The dynamics associated with this effect can be seen in the thermographs shown in FIGURES 9 and 10. These show the temperature of the board material at and below the trace. Imagine a surface cutting through the middle of the trace (at the 80mm point in the board) along the x-z plane. The view is toward the cross-section of the trace and shows the temperature gradient from the trace down toward the bottom of the board material. Figure 9 is for the 63 mil-thick board. Figure 10 is for the 240 mil board. There is not enough material in the thinner board for the heat to spread out much, but that is quite different for the thicker board. That is why the trace on the thicker board is significantly cooler. Figure 9. Vertical thermal profile of the 63 mils-thick board. Figure 10. Vertical thermal profile of the 240 mil board.

Effect of resistivity. The resistivity of pure copper (at 20°C) is 1.68µΩ-cm. If the copper material on the board is plated (electrodeposited, or ED) copper, it will have a resistivity very close to this value.6 Rolled copper, on the other hand, probably originates as a copper alloy, and has a resistivity anywhere between 1.72 and 1.78µΩ-cm. Copper foil on PCBs can be either ED or rolled, but rolled is more common. The relationship between resistivity (ρ) of the material and the resistance (R) of the conductor is based on the geometry (area A and length L) of the conductor (Equation 1).

R = (ρ/A)*L                [Eq. 1]

Recall the heating of the conductor is based on I2R power dissipation in the conductor. FIGURE 11 shows the relationship between the trace temperature and the resistivity of the copper. Our standard model assumed “pure” copper. So the temperature goes up as resistivity varies from that. Note the curve is linear, as would be expected. Figure 11. Trace temperature as a function of resistivity of the conductor.

Effect of HTC. As mentioned, HTC has components of convection and radiation. The authors have found in previous studies that for this temperature range, an HTC of 11 is fairly representative. An HTC of 6 would represent the situation of a trace in a vacuum (e.g., space). HTCs above 11 would represent some form of supplemental cooling, perhaps a heat sink or blowing air. We have looked at a range of HTCs from 6 (vacuum) to 18, but there is no practical way today to say what 18 actually means!7 FIGURE 12 is the relationship between trace temperature and HTC. The relationship shown in the figure is not surprising; as the convection cooling increases, the trace temperature goes down, sometimes dramatically. Figure 12. Trace temperature as a function of HTC.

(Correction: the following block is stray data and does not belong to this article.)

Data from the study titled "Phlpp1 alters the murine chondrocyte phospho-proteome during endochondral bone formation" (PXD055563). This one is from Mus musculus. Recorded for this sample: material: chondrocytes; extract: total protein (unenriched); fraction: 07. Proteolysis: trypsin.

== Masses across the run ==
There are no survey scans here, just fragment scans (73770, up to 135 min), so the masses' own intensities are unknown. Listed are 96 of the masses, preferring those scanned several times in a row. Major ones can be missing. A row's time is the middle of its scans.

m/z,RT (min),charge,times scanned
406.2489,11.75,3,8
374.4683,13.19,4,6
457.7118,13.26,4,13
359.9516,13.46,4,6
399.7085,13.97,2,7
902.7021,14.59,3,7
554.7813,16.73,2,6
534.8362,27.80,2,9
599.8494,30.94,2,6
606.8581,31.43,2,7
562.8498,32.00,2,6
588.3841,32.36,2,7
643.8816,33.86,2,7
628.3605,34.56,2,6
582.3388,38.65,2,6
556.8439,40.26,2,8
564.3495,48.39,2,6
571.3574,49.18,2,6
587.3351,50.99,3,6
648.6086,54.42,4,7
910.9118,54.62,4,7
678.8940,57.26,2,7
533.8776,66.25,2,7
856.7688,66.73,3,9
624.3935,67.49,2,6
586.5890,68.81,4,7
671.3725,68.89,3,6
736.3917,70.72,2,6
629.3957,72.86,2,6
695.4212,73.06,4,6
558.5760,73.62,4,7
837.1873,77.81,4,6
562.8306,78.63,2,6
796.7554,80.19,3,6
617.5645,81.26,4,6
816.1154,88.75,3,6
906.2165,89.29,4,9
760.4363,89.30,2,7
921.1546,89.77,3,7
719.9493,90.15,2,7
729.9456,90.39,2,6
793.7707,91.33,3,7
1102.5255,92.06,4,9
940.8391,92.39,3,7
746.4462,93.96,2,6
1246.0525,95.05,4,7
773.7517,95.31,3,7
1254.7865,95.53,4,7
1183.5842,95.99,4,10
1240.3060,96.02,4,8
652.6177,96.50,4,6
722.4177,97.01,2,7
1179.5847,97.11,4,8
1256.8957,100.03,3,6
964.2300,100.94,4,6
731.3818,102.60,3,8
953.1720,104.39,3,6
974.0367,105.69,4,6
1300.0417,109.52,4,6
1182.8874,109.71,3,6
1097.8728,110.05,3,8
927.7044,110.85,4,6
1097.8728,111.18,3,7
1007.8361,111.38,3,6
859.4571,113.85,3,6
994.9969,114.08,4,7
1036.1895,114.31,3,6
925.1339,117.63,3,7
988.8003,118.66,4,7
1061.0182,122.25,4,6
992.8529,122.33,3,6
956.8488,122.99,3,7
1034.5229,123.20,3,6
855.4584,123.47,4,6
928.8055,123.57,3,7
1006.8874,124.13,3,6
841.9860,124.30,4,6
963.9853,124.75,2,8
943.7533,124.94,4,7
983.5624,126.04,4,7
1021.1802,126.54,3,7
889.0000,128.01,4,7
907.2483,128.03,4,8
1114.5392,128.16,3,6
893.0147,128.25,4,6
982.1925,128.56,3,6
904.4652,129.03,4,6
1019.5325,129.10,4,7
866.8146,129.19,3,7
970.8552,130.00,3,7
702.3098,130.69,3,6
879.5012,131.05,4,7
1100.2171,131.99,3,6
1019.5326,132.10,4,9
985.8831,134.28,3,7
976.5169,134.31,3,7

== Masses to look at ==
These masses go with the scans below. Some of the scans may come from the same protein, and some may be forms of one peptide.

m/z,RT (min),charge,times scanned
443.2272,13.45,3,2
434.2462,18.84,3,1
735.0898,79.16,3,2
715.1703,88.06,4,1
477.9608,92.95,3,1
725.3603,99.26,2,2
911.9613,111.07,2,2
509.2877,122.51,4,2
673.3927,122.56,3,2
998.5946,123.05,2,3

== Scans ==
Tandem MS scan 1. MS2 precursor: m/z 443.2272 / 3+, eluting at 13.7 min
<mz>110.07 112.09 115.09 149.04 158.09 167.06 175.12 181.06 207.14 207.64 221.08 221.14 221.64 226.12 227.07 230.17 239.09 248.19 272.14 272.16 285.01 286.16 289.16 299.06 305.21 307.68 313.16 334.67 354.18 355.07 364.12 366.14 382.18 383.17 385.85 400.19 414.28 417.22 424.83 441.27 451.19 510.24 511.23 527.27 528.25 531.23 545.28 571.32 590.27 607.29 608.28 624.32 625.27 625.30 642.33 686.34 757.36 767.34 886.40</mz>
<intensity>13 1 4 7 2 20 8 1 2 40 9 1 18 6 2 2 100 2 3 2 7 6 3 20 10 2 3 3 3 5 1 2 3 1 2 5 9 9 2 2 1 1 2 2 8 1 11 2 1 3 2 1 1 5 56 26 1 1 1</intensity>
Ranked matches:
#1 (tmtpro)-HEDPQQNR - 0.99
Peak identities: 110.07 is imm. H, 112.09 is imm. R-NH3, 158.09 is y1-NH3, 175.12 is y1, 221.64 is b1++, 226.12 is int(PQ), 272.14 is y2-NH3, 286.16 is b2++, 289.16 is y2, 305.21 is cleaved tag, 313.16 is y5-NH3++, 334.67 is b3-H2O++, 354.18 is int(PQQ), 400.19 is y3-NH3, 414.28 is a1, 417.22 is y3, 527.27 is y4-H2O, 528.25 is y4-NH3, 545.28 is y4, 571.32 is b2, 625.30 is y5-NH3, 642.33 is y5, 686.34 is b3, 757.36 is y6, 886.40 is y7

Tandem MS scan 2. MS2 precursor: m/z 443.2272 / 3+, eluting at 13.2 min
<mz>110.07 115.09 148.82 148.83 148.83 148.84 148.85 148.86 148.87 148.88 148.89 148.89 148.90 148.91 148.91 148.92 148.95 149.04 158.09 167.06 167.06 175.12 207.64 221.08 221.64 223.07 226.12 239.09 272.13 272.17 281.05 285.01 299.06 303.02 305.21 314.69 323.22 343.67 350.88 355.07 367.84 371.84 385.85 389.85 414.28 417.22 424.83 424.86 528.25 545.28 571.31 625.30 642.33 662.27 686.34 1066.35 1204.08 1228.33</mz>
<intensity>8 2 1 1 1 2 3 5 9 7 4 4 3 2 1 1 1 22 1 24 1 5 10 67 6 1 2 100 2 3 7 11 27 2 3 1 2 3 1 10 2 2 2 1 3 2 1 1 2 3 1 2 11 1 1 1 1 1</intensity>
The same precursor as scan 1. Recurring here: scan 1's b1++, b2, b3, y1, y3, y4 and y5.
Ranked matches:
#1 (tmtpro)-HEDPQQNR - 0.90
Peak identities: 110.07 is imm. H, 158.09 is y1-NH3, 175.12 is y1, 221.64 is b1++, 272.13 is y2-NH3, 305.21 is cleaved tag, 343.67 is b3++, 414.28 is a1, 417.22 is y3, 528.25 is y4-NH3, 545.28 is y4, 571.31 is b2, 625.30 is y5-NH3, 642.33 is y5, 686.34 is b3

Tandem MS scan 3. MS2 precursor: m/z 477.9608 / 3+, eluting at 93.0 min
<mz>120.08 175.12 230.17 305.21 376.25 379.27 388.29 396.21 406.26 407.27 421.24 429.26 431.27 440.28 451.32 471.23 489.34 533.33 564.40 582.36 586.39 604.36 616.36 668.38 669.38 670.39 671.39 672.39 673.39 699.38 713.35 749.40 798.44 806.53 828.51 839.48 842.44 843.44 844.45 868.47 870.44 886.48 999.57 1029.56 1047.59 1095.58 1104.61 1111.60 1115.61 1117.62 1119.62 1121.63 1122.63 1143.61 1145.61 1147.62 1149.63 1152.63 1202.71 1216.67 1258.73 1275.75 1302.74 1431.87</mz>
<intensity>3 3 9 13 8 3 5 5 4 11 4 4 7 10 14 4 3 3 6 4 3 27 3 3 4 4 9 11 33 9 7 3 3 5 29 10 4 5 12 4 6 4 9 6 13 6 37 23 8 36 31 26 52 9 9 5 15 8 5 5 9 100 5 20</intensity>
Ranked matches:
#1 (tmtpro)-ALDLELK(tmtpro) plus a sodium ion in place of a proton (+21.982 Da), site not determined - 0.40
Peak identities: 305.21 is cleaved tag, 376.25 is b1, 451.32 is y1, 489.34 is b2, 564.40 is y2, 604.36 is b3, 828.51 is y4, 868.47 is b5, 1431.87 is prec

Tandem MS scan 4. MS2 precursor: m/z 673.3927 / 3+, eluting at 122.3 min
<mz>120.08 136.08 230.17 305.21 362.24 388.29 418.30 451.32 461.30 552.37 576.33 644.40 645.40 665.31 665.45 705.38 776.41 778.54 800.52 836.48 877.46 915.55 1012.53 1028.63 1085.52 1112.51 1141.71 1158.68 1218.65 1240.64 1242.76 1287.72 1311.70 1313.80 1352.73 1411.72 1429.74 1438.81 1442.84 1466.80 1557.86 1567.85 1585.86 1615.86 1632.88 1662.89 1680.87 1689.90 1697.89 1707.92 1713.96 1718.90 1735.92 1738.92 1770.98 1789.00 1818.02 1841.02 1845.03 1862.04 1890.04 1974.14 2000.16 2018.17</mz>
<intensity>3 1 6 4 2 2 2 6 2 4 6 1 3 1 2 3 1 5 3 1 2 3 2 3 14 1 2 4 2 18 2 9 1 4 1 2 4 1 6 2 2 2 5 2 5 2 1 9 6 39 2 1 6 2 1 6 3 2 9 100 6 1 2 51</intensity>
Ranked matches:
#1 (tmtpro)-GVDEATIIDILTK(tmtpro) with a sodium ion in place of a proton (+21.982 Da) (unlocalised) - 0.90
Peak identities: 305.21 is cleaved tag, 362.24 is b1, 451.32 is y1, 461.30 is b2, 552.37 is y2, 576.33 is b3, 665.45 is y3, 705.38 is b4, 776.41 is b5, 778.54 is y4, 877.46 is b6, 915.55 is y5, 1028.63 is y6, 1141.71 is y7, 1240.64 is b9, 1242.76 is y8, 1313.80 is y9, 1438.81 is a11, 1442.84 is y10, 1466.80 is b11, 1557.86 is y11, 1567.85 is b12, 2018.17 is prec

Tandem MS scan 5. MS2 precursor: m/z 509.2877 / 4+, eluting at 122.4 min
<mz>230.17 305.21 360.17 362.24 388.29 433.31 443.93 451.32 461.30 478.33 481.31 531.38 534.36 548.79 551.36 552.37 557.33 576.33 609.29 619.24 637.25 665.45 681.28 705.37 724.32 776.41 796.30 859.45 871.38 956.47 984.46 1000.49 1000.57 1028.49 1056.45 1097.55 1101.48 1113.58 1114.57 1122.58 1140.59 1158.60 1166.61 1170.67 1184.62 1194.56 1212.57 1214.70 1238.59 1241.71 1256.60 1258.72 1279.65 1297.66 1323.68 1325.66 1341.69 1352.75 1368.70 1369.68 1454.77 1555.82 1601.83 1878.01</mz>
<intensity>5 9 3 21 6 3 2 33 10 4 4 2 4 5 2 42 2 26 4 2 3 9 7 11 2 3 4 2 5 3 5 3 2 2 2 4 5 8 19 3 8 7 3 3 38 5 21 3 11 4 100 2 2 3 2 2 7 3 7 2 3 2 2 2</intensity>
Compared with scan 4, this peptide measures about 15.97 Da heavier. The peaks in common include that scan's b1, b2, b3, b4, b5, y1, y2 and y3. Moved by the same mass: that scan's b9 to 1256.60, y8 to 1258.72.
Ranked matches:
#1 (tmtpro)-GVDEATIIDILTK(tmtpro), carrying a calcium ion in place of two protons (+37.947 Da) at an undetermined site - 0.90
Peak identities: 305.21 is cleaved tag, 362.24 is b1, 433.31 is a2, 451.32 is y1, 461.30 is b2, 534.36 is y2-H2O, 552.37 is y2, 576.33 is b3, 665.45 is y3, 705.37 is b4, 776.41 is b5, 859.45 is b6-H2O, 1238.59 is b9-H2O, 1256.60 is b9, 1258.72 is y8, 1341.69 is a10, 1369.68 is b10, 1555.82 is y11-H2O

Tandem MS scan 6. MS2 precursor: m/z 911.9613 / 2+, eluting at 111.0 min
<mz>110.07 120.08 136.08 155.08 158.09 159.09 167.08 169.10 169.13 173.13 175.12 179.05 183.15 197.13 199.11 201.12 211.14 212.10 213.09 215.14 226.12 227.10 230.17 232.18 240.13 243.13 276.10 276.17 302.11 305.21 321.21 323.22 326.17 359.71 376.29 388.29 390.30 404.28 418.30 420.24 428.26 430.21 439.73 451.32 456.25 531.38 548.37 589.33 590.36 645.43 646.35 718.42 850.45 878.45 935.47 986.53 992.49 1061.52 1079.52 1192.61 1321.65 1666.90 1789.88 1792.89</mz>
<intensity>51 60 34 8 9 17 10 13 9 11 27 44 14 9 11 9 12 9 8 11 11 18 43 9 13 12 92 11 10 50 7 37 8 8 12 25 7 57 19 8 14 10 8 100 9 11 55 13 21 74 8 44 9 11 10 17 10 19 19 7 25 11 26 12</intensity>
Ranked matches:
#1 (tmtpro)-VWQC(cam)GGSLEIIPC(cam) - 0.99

Effects of thermal conductivity coefficient. Start with the idea that the board material has the greatest impact on trace cooling. Then consider the idea that the thermal conductivity coefficient is the measure of how effective the board is at cooling the trace. Then recognize that this measure – thermal conductivity coefficient – is rarely provided in the datasheets of the material suppliers! And if it is provided, it frequently is provided as a single value, without specifying which coefficient it is. And if it is provided, it is often the value (through-plane) that is least important. This is an unfortunate state indeed.

FIGURE 13 shows the relationship between the thermal conductivity coefficient and the trace temperature. The in-plane (x-y, or horizontal) coefficient is clearly the one that has more effect on trace temperature.8 Figure 13. Trace temperature as a function of thermal conductivity coefficient.

Effect of trace thickness. Trace thickness is, of course, directly related to cross-sectional area. So a change in thickness will have a significant effect on the current/temperature relationship. But some might be surprised by how big an effect it can have. FIGURE 14 shows the relationship. The red dot in the figure shows the results of the basic model, using a 1.0 oz.-thick trace. The curve of temperature vs. thickness is moderately steep in this range. For this model, the sensitivity is about 1.0°C for a change of 0.003 mil thickness. This is likely the reason traces do not heat uniformly, as shown in Figure 4. Normal variations in trace thickness are well within this range. Figure 14. Trace temperature as a function of thickness.

Effect of planes. The results above are for a bare trace in isolation. Of course, on a typical board there will be many more adjacent traces that can have an impact on the trace temperature.9 But perhaps the largest external impact on trace temperatures can come from an adjacent plane. Many modern boards have internal planes, especially those with signal integrity issues. We performed one simulation with a 63 mils-thick board with two internal planes, one 20 mils under the trace, and the other 40 mils under the trace. These planes covered the entire surface area of that layer.

The impact of a plane is significant. It dropped the base temperature from 56.7° to 34.5°C.  But more than that, it spread the heat (and temperature) out much more widely than was the case without the plane. FIGURE 15 shows the thermograph of the trace layer with the underlying planes. Compare this thermograph with that shown in Figure 6. There is a dramatic difference. Figure 15. Impact of a plane on the thermal heat spreading.